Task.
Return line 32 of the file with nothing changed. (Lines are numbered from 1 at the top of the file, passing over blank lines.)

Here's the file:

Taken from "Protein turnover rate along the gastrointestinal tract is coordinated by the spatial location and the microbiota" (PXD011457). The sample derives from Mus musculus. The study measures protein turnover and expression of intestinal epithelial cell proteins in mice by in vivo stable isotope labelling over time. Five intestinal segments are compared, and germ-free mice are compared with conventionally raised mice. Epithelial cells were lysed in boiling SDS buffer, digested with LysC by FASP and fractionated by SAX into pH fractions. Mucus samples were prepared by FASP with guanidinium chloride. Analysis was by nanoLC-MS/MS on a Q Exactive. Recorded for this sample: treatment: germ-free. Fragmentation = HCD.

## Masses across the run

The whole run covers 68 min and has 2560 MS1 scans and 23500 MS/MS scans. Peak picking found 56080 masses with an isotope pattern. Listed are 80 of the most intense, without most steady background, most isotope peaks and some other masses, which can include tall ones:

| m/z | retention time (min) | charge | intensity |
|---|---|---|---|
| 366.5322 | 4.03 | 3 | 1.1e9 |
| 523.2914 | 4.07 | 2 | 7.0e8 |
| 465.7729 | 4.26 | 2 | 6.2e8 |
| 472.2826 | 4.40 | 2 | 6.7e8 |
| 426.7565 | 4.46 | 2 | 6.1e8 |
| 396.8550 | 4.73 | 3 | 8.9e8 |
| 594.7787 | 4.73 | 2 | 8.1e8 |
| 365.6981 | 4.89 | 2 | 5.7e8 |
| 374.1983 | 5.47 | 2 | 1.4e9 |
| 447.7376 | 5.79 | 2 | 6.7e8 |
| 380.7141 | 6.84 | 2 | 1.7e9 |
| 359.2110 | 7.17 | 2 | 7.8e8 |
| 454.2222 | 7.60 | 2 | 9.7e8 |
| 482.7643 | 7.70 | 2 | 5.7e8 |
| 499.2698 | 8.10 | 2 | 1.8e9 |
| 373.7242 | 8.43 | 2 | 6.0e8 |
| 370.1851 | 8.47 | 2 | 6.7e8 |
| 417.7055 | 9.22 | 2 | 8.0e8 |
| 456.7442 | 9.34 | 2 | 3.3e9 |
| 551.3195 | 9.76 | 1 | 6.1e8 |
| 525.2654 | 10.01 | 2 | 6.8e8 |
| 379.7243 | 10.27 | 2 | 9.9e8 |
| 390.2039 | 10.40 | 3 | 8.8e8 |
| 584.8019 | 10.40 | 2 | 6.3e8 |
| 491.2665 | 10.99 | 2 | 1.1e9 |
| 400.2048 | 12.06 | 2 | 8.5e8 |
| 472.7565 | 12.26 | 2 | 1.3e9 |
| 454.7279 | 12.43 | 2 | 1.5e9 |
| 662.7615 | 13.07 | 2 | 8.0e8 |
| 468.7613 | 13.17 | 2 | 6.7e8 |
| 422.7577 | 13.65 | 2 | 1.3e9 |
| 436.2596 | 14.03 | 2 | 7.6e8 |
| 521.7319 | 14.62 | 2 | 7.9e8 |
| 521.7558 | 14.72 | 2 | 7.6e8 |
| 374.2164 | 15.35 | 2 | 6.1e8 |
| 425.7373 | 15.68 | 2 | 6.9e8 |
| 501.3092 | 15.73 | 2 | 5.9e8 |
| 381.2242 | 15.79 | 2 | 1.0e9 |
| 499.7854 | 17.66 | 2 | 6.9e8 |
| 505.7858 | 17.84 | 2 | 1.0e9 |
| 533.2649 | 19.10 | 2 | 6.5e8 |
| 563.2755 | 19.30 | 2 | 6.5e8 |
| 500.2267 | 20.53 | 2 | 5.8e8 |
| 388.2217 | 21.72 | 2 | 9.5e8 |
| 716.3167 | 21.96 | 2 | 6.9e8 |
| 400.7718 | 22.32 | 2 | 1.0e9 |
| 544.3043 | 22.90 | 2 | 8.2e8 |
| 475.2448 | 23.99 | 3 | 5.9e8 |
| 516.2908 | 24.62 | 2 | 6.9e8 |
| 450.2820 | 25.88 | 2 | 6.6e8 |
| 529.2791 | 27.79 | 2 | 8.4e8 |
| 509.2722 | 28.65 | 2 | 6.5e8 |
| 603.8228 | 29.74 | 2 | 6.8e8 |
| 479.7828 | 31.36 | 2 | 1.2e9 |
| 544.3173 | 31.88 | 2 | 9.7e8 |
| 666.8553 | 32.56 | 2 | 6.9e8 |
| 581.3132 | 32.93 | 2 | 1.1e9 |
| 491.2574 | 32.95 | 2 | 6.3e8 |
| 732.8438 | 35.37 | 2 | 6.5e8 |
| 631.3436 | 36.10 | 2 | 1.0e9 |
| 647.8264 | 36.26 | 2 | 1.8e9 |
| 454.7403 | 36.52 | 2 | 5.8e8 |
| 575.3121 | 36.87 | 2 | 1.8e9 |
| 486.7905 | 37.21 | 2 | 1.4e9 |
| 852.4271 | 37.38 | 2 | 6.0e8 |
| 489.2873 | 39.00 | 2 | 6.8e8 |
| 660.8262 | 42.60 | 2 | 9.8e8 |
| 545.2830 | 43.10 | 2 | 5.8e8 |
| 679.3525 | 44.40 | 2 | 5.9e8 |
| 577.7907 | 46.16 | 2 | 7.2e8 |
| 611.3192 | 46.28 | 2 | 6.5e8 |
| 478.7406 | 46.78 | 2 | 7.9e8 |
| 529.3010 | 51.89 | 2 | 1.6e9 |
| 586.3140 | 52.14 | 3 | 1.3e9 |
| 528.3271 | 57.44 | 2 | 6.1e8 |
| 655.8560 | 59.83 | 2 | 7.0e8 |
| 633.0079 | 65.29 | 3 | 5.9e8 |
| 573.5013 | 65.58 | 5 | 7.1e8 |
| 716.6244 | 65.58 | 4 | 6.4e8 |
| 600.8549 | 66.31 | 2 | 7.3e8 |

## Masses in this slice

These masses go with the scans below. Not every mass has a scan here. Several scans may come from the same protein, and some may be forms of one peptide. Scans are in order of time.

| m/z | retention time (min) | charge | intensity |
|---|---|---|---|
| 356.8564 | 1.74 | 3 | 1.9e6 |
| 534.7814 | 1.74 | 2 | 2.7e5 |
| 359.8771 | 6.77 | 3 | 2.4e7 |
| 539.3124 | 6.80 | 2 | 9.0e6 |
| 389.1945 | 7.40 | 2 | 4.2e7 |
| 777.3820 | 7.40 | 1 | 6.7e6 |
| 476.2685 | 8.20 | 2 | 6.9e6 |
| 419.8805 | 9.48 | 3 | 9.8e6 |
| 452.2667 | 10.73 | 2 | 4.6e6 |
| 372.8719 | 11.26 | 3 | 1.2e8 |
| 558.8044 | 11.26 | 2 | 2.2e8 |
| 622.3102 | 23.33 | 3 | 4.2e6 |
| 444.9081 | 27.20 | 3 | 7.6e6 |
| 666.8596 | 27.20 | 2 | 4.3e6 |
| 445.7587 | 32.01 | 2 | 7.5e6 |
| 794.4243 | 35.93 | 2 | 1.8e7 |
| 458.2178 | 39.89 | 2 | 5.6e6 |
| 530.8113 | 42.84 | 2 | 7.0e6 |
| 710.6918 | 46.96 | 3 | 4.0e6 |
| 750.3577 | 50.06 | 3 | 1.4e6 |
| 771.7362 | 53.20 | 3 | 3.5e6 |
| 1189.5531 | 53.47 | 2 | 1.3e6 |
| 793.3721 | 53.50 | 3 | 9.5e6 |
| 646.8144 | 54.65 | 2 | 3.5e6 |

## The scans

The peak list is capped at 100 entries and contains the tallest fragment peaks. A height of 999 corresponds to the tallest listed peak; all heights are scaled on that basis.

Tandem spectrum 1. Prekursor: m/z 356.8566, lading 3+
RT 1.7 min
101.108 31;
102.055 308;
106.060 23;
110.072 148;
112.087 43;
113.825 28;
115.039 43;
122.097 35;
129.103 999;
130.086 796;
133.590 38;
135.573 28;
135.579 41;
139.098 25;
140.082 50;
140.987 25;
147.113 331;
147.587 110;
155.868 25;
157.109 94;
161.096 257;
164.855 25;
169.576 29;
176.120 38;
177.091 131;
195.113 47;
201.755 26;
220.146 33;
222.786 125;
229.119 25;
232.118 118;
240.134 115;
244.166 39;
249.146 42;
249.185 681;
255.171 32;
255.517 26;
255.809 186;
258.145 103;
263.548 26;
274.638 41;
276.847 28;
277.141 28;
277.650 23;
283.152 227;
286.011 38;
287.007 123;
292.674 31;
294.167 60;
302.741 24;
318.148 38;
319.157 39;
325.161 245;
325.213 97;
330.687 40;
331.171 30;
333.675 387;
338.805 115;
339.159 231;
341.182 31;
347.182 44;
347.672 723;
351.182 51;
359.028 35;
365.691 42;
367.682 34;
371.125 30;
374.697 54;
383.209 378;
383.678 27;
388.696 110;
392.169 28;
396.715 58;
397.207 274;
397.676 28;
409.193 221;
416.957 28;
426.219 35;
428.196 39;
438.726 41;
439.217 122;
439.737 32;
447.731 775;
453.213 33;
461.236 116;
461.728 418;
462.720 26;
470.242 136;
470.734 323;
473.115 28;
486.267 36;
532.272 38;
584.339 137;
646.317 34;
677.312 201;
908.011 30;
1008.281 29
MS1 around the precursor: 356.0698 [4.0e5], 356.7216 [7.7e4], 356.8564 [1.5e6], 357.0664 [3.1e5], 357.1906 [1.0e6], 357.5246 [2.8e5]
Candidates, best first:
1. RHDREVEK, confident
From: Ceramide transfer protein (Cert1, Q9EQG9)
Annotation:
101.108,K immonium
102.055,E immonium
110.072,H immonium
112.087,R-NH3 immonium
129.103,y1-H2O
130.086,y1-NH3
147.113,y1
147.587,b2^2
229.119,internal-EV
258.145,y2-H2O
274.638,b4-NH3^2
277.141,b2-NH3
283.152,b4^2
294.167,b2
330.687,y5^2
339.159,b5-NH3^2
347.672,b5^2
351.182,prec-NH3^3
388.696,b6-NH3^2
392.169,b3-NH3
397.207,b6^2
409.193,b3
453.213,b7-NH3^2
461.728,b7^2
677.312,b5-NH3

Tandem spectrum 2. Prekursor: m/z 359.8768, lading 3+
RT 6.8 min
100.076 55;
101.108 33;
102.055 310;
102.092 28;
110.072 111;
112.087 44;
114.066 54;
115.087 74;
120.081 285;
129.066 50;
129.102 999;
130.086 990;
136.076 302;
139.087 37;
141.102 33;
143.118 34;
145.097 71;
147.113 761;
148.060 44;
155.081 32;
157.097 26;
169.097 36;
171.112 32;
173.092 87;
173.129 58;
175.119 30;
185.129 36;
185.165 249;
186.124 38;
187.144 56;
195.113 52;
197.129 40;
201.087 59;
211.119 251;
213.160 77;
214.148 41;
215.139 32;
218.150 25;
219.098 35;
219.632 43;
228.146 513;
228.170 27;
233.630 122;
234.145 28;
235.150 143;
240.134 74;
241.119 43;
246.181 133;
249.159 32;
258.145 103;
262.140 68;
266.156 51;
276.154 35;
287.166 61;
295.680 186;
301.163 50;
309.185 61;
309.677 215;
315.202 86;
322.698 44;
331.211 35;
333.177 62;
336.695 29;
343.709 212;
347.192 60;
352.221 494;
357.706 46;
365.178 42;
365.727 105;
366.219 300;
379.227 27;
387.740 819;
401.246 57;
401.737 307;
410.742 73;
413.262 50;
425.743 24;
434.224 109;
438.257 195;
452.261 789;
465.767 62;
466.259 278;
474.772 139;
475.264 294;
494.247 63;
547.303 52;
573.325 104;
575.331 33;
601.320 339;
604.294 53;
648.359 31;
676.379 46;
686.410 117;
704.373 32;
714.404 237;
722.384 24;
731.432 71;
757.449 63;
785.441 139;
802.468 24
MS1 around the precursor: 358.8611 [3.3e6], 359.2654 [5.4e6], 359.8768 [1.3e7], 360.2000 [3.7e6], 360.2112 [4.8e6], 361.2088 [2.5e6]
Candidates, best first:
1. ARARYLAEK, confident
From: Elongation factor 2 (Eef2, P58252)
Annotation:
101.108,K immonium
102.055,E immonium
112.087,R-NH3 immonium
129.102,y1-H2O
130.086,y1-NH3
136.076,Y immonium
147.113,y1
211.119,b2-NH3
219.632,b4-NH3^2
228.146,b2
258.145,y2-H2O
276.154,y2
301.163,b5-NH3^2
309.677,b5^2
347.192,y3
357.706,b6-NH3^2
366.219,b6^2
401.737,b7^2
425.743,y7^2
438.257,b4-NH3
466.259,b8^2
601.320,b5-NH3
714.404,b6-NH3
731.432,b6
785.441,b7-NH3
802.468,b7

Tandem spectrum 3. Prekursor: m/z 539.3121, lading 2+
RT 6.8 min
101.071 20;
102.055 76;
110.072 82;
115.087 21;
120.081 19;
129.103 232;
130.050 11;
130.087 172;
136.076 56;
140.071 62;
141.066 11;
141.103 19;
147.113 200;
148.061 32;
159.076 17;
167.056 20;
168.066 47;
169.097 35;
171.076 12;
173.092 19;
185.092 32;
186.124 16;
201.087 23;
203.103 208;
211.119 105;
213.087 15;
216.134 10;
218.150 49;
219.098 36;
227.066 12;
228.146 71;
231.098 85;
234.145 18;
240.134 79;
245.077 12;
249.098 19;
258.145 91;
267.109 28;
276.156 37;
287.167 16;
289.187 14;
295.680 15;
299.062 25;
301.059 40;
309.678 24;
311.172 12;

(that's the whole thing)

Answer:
| 472.7565 | 12.26 | 2 | 1.3e9 |